Rose Nguyen sits down across from me at a corner table in her restaurant, Mr Red Cafe, and leans gently forward to share a special piece of news. Today the restaurateur, wife, mom, and Vietnam native is being sworn in as a Canadian citizen. We’re here to talk about the second location of Mr Red Café, which she owns and operates with her husband, Hong, but it’s instantly clear that right now, Nguyen is making a lot of her dreams come true.
Nguyen hails from Hanoi, the capital and second-largest city in Vietnam, located in the country’s north. She’s been in Vancouver three-and-a-half years, and has been working diligently to establish Mr Red Café as a customer-centric go-to for authentic northern Vietnamese food.
The impetus for adding a second location–this one in Kitsilano, via a deal handled byMario Negris and George Richmond of CBRE’s Urban Retail Team–is multifold. The Nguyens, who have five-year-old son, are firming up the young family’s roots in Vancouver, while giving Rose the chance to broaden the city’s hungry diners palate for the food and feel of her hometown, as well as providing the original Mr Red Cafe’s overflow more seats.
“It makes me feel bad, because I want to serve more,” laments Nguyen on the plight of having just a few tables available at their original Hastings Street location. This is why the Nguyens will have a bigger space on West Broadway, and offer a larger menu that further illustrates their rich heritage of Northern Vietnamese cooking.
Nguyen says she’s inherited cooking techniques and style from several generations back, and she’s proud to be able to give Vancouver the chance to get a taste of what locals eat all day in her home country. It’s a more casual kind of food, she explains, readily accessible throughout the city.
“If you go to Vietnam, you don’t have to go to a luxury restaurant, you can find all the food on the street,” adds Nguyen. “I want to focus on what is typical of Hanoi.”
At Mr. Red Cafe on Hastings, the tight menu includes a number of staples, from pho to banh mi. For lovers of Vietnamese food accustomed to dining at restaurants serving food in the southern style, the tables’ lack of hoisin sauce may be the first sign that things are done a bit differently in the northern part of Vietnam.
Nguyen walks me through the three main regions of “food culture,” as she calls it, in Vietnam, starting with the north, where the food overall is lighter and the dishes often use fish sauce, and the tables are set with a bright, zingy jar of raw garlic and chilis floating in vinegar. In the central part of the country, the spice kicks in a little more, says Nguyen, and then in the south, the sweetness–hence the use of hoisin.
I’m treated to a beautiful serving of Mr Red Cafe’s Bún chả. Nguyen explains the components of the fragrant, warming dish. It’s pork meatballs and slices of pork belly floating in a pungent broth, awash with the intense sour-sweet punch of vinegar and fish sauce. On the tray are bean sprouts, cucumber slices, silky soft vermicelli, and a medley of fresh herbs: mint, basil, and lemon balm. Raw garlic is fished out of the table’s jar and added at will, and the instructions are to simply dip and mix as desired. It’s fun, it’s satisfying, and strikes me as a high-voltage mash-up of pho and my usual Vietnamese restaurant order of Bún Thịt Nướng (rice noodles with grilled pork).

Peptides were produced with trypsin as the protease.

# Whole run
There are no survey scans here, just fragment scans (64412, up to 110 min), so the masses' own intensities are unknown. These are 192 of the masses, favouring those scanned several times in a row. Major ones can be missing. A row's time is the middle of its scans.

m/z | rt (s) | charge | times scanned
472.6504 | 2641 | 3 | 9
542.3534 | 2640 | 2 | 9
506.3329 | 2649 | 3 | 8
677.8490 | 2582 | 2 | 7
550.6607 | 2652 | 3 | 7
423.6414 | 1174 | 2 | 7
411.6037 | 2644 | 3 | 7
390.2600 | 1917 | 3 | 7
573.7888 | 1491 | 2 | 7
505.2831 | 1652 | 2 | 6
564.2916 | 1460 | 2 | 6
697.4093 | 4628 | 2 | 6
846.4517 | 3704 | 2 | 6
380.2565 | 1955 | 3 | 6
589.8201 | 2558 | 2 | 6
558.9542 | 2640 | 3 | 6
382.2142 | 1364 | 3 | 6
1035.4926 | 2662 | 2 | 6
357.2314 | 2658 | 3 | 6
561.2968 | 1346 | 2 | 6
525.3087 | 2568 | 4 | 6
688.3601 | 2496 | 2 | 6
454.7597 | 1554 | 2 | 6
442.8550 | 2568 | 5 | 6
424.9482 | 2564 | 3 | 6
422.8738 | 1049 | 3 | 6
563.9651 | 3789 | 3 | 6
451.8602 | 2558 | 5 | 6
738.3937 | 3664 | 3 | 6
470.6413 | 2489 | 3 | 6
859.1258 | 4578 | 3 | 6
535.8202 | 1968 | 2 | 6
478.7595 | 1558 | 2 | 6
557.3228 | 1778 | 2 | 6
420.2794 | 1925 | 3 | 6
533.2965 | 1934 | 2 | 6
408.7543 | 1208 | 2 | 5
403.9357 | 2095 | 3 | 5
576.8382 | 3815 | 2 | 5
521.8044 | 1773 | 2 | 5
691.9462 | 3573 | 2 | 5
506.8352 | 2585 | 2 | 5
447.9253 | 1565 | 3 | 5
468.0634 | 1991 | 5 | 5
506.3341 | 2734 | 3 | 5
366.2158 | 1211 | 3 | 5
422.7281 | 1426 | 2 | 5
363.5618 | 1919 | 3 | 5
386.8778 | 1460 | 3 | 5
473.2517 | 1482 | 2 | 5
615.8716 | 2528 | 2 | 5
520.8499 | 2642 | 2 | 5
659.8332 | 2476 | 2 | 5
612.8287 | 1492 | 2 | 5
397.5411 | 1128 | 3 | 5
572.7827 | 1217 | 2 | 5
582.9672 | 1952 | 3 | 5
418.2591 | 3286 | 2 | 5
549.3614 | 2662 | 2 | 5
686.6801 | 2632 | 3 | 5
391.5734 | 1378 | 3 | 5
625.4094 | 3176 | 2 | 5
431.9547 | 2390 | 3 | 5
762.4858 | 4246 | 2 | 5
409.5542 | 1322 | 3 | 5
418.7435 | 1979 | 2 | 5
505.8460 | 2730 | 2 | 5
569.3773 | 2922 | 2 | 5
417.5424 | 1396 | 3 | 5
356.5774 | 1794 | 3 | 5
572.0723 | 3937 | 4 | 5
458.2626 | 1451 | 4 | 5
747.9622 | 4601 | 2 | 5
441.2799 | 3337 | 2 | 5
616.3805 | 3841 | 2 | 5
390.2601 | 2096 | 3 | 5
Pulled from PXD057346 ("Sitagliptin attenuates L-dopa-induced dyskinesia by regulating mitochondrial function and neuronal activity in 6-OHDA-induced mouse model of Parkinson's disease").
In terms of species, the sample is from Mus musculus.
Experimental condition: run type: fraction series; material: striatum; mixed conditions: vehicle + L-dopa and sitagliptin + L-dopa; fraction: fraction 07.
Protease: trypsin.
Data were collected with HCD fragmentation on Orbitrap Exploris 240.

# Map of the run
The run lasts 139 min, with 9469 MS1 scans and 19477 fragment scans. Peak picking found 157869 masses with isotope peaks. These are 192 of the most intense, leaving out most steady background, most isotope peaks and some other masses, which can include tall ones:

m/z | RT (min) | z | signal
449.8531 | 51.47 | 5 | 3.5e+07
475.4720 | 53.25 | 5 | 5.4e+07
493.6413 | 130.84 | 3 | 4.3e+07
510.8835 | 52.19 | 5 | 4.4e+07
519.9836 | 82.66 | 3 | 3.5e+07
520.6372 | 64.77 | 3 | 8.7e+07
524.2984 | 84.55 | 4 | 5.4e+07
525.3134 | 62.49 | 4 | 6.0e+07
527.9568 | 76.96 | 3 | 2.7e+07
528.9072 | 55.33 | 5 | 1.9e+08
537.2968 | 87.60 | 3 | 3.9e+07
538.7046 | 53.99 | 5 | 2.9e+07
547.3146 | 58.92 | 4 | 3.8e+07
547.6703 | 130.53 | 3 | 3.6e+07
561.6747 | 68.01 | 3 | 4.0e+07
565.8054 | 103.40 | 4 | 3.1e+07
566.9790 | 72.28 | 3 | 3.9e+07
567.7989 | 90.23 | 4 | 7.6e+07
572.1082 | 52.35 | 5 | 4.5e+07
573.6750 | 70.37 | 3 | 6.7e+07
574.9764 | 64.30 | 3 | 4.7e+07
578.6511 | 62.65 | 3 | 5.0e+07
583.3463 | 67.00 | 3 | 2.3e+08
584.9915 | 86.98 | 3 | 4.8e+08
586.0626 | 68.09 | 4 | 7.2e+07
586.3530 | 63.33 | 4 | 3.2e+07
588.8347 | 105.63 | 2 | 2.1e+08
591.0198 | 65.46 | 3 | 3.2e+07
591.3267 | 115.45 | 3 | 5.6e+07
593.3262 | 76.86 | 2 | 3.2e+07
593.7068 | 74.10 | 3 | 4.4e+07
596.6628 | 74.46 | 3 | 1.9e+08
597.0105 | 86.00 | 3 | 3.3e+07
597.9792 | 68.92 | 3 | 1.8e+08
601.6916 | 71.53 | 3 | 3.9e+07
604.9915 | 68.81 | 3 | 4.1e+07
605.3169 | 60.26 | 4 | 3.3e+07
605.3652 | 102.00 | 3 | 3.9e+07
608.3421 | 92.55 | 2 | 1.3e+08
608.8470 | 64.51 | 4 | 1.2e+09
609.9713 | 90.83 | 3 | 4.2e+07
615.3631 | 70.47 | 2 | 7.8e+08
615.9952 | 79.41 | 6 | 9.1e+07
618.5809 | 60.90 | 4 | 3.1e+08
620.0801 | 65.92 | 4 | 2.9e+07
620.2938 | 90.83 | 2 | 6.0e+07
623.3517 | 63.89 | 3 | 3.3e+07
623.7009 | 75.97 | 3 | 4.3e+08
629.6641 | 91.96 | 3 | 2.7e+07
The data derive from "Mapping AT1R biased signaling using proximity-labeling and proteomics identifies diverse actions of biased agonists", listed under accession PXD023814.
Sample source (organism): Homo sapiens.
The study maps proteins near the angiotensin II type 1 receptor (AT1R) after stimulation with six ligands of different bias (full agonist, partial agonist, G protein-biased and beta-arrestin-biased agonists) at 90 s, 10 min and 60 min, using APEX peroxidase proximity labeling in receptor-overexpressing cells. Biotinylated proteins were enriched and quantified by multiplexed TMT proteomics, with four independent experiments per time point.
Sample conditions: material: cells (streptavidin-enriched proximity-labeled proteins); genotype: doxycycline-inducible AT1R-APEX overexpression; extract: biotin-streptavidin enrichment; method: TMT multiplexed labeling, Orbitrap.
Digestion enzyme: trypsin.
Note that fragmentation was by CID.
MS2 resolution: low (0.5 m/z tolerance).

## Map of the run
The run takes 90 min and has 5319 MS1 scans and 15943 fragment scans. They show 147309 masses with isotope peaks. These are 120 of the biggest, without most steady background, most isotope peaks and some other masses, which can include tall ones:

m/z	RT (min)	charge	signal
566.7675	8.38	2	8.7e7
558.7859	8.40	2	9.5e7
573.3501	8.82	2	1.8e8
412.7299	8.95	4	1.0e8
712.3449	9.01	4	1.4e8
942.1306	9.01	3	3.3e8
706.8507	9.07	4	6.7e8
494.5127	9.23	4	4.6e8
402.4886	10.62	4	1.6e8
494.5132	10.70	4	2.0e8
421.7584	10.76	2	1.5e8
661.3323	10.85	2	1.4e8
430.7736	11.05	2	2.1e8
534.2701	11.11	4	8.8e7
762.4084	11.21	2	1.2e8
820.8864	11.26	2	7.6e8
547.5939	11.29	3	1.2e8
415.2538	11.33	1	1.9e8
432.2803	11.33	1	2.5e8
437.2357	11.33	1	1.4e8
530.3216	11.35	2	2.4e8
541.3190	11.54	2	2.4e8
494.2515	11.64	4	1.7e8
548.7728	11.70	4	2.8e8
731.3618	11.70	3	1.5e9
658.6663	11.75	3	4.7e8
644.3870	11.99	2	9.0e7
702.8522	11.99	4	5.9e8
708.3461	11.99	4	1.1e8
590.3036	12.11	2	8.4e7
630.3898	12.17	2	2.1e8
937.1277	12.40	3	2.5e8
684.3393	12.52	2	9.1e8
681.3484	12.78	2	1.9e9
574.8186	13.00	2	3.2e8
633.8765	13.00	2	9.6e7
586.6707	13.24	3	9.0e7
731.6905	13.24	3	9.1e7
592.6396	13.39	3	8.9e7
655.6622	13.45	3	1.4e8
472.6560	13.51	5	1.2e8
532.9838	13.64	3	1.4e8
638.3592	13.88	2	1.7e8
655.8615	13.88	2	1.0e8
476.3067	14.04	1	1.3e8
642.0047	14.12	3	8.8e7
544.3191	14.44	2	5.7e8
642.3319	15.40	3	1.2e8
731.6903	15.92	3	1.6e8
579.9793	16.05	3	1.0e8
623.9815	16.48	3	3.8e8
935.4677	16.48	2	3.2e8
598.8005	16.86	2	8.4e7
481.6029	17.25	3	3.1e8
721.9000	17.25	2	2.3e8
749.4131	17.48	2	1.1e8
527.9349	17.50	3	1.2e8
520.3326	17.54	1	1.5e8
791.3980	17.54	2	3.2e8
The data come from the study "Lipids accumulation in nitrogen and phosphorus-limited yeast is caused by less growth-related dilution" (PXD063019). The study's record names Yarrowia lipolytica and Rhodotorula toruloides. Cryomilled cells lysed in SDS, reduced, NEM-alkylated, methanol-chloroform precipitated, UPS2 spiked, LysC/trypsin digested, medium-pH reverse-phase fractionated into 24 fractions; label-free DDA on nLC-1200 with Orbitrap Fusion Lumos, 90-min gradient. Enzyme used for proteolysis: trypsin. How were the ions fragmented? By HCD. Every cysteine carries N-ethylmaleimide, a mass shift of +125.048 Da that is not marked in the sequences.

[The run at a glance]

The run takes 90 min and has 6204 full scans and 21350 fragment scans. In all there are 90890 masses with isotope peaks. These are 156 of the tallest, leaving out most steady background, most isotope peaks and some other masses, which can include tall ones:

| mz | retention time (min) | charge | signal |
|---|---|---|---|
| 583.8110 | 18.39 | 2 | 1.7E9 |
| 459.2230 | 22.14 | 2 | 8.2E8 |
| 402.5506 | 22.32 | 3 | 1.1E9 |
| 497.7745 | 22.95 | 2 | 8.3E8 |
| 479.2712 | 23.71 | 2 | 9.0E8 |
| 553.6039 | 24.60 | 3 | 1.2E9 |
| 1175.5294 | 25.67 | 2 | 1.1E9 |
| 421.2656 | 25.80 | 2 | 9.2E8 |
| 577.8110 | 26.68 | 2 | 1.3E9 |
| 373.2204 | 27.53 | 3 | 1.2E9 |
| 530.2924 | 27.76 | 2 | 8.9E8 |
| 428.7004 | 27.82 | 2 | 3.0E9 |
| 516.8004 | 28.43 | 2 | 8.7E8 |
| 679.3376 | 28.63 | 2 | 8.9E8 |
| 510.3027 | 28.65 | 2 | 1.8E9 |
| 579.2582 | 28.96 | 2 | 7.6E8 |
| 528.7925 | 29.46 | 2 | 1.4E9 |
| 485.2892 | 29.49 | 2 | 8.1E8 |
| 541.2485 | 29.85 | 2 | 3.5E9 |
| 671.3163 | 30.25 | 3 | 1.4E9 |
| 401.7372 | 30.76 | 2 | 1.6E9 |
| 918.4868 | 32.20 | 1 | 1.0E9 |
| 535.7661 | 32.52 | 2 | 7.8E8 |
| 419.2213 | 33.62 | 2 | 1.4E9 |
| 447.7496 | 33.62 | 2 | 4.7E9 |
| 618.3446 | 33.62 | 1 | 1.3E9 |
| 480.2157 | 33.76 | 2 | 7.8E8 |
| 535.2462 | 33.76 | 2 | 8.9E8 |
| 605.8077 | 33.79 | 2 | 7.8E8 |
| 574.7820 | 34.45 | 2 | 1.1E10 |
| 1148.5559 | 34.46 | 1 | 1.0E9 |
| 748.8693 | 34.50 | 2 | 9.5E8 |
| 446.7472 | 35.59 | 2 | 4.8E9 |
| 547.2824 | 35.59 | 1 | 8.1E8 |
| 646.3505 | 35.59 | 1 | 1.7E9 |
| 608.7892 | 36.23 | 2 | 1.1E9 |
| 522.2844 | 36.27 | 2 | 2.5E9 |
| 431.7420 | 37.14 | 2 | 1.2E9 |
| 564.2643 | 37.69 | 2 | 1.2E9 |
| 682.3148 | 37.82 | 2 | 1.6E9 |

Nguyen says her customers love their northern Vietnamese food, which is partly why she is eager to open the doors to the second Mr Red Café, where they can do more to share what they know and love.
One striking difference is that the new location will feature a “Family Meal,” option on Sundays, where a group can dine on a set menu of light appetizers, hearty mains, and a bit of sweetness for dessert. Nguyen says that she was compelled to include that at the new restaurant because of how important gathering at the family table is in Vietnam, and also how her second family–the Mr. Red Cafe staff–have found great refuge amidst long work days and time away from their own families in the daily “staff meal.”
Part of the sacrifice of running their business, and making a new life for themselves in Canada has been not being able to be with family back in Vietnam, but Nguyen says a recent trip was significant in that she was able to bring back with her local goods from Hanoi that will be integral to the look and feel of the West Broadway Mr Red Cafe–all part of her vision to create “a small bit of Hanoi in Vancouver.”
The new restaurant is in the final steps of being ready to open–they’re hoping for mid-February–and it’s all part of what is the start of a new chapter in Nguyen’s life.
“We put a lot of love and effort, me and my husband,” says Nguyen, who is ready to show new customers in Kitsilano Mr Red Café can deliver high-quality food and service. “I really wish the customer can understand how much love and how much effort we’ve put [into this] and that they come and try us out.”
Address: 2680 West Broadway
Facebook: Mr. Red Cafe